Jonathon Spring (picture left) is a PhD candidate and combines his part-time study with full time work as a lecturer at AIS St Helens. His PhD topic is ‘Making Ecotourism work: Exploring the “teachable moment” on guided tours in wildlife tourism settings’. His research is on the learning that occurs through the interaction of wildlife, visitors and a guide. Guiding is regarded as being the most effective form of interpretation to facilitate informal education. However the empirical knowledge base to support this intuitive belief is still in its infancy.
Jonathon’s interest in interpretation stems from his past work as a tour guide and voluntary work in community conservation projects. With ecological restoration playing a role in restricting recreational activities in our parks, Jonathon is concerned with finding ways to get people to appreciate and value these conservation efforts. Interpretation can ignite our imagination about the hidden gems that exist in the realms of Tane Mahuta and Tangaroa (our natural environment).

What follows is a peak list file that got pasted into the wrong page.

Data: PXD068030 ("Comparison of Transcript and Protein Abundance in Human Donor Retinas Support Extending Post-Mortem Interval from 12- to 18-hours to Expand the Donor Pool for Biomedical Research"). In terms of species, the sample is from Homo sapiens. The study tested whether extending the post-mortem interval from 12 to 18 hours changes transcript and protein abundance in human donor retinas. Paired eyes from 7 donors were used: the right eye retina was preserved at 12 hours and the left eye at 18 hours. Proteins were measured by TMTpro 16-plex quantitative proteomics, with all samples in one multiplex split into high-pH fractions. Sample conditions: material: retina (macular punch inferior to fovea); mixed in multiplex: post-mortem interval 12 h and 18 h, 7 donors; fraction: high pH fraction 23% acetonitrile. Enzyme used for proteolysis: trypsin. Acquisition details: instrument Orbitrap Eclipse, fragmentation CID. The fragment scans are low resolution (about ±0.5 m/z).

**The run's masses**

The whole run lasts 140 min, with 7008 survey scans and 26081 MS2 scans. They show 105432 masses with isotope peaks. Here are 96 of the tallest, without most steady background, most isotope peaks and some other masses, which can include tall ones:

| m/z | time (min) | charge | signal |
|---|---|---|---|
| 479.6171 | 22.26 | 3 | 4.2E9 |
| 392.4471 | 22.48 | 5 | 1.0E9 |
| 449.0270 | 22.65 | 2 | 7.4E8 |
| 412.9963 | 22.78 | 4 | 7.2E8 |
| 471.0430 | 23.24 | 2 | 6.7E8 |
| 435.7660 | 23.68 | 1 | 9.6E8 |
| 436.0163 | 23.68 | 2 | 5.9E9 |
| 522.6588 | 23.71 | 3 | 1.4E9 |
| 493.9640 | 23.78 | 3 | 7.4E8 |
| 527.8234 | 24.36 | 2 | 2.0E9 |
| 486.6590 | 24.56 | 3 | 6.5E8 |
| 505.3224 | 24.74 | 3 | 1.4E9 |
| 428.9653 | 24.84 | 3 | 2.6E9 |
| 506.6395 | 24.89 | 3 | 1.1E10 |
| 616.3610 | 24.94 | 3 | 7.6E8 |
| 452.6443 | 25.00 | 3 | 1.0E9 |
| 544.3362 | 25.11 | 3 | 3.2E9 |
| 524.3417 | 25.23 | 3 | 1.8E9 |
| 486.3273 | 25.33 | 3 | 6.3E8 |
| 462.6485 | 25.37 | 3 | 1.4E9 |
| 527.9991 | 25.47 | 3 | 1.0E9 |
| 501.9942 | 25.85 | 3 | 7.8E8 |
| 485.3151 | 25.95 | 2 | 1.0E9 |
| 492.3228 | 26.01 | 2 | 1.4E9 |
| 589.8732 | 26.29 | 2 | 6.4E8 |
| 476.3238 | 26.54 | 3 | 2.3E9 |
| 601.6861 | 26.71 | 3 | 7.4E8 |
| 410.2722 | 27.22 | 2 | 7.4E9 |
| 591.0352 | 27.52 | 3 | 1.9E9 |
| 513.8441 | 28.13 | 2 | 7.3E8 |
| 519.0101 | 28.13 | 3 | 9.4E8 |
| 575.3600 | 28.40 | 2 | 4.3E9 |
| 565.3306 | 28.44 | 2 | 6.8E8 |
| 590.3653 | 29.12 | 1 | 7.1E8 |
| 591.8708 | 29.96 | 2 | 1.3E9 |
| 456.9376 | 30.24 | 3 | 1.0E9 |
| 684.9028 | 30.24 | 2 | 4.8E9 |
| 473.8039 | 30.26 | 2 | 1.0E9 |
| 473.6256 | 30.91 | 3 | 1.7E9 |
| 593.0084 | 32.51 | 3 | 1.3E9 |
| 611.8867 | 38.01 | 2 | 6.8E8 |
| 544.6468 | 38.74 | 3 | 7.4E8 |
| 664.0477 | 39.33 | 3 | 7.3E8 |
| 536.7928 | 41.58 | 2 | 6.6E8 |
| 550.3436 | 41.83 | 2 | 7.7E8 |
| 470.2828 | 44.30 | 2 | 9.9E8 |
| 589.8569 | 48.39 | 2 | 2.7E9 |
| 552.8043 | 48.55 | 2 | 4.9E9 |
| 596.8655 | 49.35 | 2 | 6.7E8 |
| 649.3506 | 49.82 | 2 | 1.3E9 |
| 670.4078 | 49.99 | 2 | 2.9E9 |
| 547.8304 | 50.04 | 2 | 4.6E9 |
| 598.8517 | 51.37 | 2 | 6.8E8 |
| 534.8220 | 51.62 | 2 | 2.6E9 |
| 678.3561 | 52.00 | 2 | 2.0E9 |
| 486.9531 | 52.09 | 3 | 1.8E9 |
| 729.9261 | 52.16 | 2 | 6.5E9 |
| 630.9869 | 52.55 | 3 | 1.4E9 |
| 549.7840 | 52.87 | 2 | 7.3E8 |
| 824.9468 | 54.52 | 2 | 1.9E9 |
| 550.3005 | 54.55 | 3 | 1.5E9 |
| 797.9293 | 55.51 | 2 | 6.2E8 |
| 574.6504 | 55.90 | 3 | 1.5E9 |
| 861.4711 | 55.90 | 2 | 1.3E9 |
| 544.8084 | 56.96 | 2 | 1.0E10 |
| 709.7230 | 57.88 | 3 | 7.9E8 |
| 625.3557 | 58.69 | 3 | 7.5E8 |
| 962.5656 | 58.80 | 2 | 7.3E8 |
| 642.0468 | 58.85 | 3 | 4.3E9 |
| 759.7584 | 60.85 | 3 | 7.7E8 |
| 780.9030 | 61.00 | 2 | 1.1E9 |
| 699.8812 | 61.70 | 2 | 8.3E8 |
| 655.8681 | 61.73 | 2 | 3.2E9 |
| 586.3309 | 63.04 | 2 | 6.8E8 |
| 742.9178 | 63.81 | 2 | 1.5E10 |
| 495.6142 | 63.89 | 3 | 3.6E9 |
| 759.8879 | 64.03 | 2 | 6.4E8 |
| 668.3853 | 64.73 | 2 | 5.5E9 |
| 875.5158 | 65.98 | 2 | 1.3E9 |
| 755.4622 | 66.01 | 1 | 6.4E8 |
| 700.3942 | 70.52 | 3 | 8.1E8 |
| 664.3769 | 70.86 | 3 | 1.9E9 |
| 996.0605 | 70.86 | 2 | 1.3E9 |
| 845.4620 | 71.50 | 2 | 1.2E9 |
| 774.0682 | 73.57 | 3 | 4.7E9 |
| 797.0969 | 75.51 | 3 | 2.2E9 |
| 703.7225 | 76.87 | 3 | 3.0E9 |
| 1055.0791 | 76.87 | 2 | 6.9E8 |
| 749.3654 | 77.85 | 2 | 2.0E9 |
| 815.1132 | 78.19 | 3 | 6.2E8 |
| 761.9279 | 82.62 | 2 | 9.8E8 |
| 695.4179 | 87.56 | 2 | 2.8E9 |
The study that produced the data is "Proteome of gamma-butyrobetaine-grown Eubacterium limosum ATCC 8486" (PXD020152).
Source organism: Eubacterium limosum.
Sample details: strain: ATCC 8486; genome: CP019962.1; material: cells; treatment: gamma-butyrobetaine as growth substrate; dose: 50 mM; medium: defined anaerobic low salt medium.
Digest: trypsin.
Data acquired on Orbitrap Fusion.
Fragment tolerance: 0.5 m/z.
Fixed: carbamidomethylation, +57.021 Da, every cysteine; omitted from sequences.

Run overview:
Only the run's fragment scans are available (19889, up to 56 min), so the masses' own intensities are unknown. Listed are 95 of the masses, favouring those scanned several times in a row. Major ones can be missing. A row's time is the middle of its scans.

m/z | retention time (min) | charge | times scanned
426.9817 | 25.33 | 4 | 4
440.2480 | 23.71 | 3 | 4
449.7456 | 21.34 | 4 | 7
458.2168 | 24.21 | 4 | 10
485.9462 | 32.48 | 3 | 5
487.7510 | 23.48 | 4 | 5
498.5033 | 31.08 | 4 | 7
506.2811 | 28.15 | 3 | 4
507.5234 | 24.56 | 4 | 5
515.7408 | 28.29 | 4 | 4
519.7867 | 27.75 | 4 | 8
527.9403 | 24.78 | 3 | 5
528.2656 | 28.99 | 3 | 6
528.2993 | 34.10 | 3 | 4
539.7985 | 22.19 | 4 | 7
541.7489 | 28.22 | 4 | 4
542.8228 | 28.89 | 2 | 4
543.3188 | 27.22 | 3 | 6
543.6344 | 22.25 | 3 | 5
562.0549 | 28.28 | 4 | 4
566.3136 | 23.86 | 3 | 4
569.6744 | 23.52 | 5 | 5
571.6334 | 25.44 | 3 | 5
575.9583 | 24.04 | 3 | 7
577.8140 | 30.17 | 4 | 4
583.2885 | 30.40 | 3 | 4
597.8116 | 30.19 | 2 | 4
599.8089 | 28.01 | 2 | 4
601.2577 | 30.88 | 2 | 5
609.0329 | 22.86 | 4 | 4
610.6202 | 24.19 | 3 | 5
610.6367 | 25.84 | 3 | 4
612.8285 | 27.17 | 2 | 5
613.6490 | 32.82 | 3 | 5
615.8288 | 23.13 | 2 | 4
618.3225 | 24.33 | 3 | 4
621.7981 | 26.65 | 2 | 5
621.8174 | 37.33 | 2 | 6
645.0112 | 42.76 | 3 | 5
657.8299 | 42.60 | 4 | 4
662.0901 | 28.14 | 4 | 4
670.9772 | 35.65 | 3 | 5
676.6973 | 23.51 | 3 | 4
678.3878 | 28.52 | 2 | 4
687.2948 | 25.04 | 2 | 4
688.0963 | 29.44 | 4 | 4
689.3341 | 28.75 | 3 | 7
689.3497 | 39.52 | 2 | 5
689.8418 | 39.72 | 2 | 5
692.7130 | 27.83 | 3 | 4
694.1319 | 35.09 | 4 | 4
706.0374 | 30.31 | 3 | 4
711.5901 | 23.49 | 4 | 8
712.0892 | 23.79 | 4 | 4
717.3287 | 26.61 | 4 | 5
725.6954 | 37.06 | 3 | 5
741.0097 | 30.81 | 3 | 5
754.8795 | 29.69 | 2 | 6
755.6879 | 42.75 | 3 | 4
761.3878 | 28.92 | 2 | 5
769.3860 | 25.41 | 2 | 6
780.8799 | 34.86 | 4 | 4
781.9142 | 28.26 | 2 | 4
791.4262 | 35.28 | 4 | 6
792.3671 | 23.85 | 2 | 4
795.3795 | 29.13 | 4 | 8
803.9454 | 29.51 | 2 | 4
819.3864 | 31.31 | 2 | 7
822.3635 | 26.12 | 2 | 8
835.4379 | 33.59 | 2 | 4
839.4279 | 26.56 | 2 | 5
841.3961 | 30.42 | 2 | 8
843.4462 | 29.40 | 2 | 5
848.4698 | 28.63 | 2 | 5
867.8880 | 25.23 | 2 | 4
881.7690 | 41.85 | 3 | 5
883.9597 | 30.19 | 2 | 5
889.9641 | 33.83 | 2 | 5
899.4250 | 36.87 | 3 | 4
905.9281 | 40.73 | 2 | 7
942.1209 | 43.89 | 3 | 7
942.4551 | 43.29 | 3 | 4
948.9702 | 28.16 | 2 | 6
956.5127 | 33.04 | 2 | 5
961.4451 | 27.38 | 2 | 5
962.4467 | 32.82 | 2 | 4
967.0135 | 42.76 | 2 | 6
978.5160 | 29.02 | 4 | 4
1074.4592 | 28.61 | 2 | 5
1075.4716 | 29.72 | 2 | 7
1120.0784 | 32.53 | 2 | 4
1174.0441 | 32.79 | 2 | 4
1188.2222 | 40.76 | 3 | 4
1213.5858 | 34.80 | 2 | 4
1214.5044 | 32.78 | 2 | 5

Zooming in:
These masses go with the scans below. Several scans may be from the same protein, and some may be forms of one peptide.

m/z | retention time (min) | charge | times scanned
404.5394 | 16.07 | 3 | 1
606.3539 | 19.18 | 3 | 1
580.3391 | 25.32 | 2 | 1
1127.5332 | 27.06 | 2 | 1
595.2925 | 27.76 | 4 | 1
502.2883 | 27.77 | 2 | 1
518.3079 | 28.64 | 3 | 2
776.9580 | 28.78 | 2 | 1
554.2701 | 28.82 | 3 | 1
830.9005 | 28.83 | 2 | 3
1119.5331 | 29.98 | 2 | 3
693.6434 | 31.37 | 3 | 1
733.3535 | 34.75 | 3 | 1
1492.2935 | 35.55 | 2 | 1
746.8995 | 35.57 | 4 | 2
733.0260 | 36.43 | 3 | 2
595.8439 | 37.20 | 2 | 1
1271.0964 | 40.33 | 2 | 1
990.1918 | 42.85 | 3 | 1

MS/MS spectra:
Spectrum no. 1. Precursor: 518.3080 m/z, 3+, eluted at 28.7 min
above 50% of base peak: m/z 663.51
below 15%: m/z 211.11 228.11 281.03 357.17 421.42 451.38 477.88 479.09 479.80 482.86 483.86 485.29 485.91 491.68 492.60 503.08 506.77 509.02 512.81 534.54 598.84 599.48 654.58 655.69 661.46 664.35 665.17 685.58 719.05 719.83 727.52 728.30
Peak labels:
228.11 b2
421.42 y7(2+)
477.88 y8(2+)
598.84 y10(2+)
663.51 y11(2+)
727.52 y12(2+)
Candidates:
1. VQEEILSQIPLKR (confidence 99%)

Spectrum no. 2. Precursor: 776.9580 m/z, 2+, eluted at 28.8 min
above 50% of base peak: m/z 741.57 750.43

As well as guiding on Tiritiri Matangi Open Scientific Reserve, Jonathon is involved in the ‘Ark in the Park’ restoration project in the Waitakere Ranges.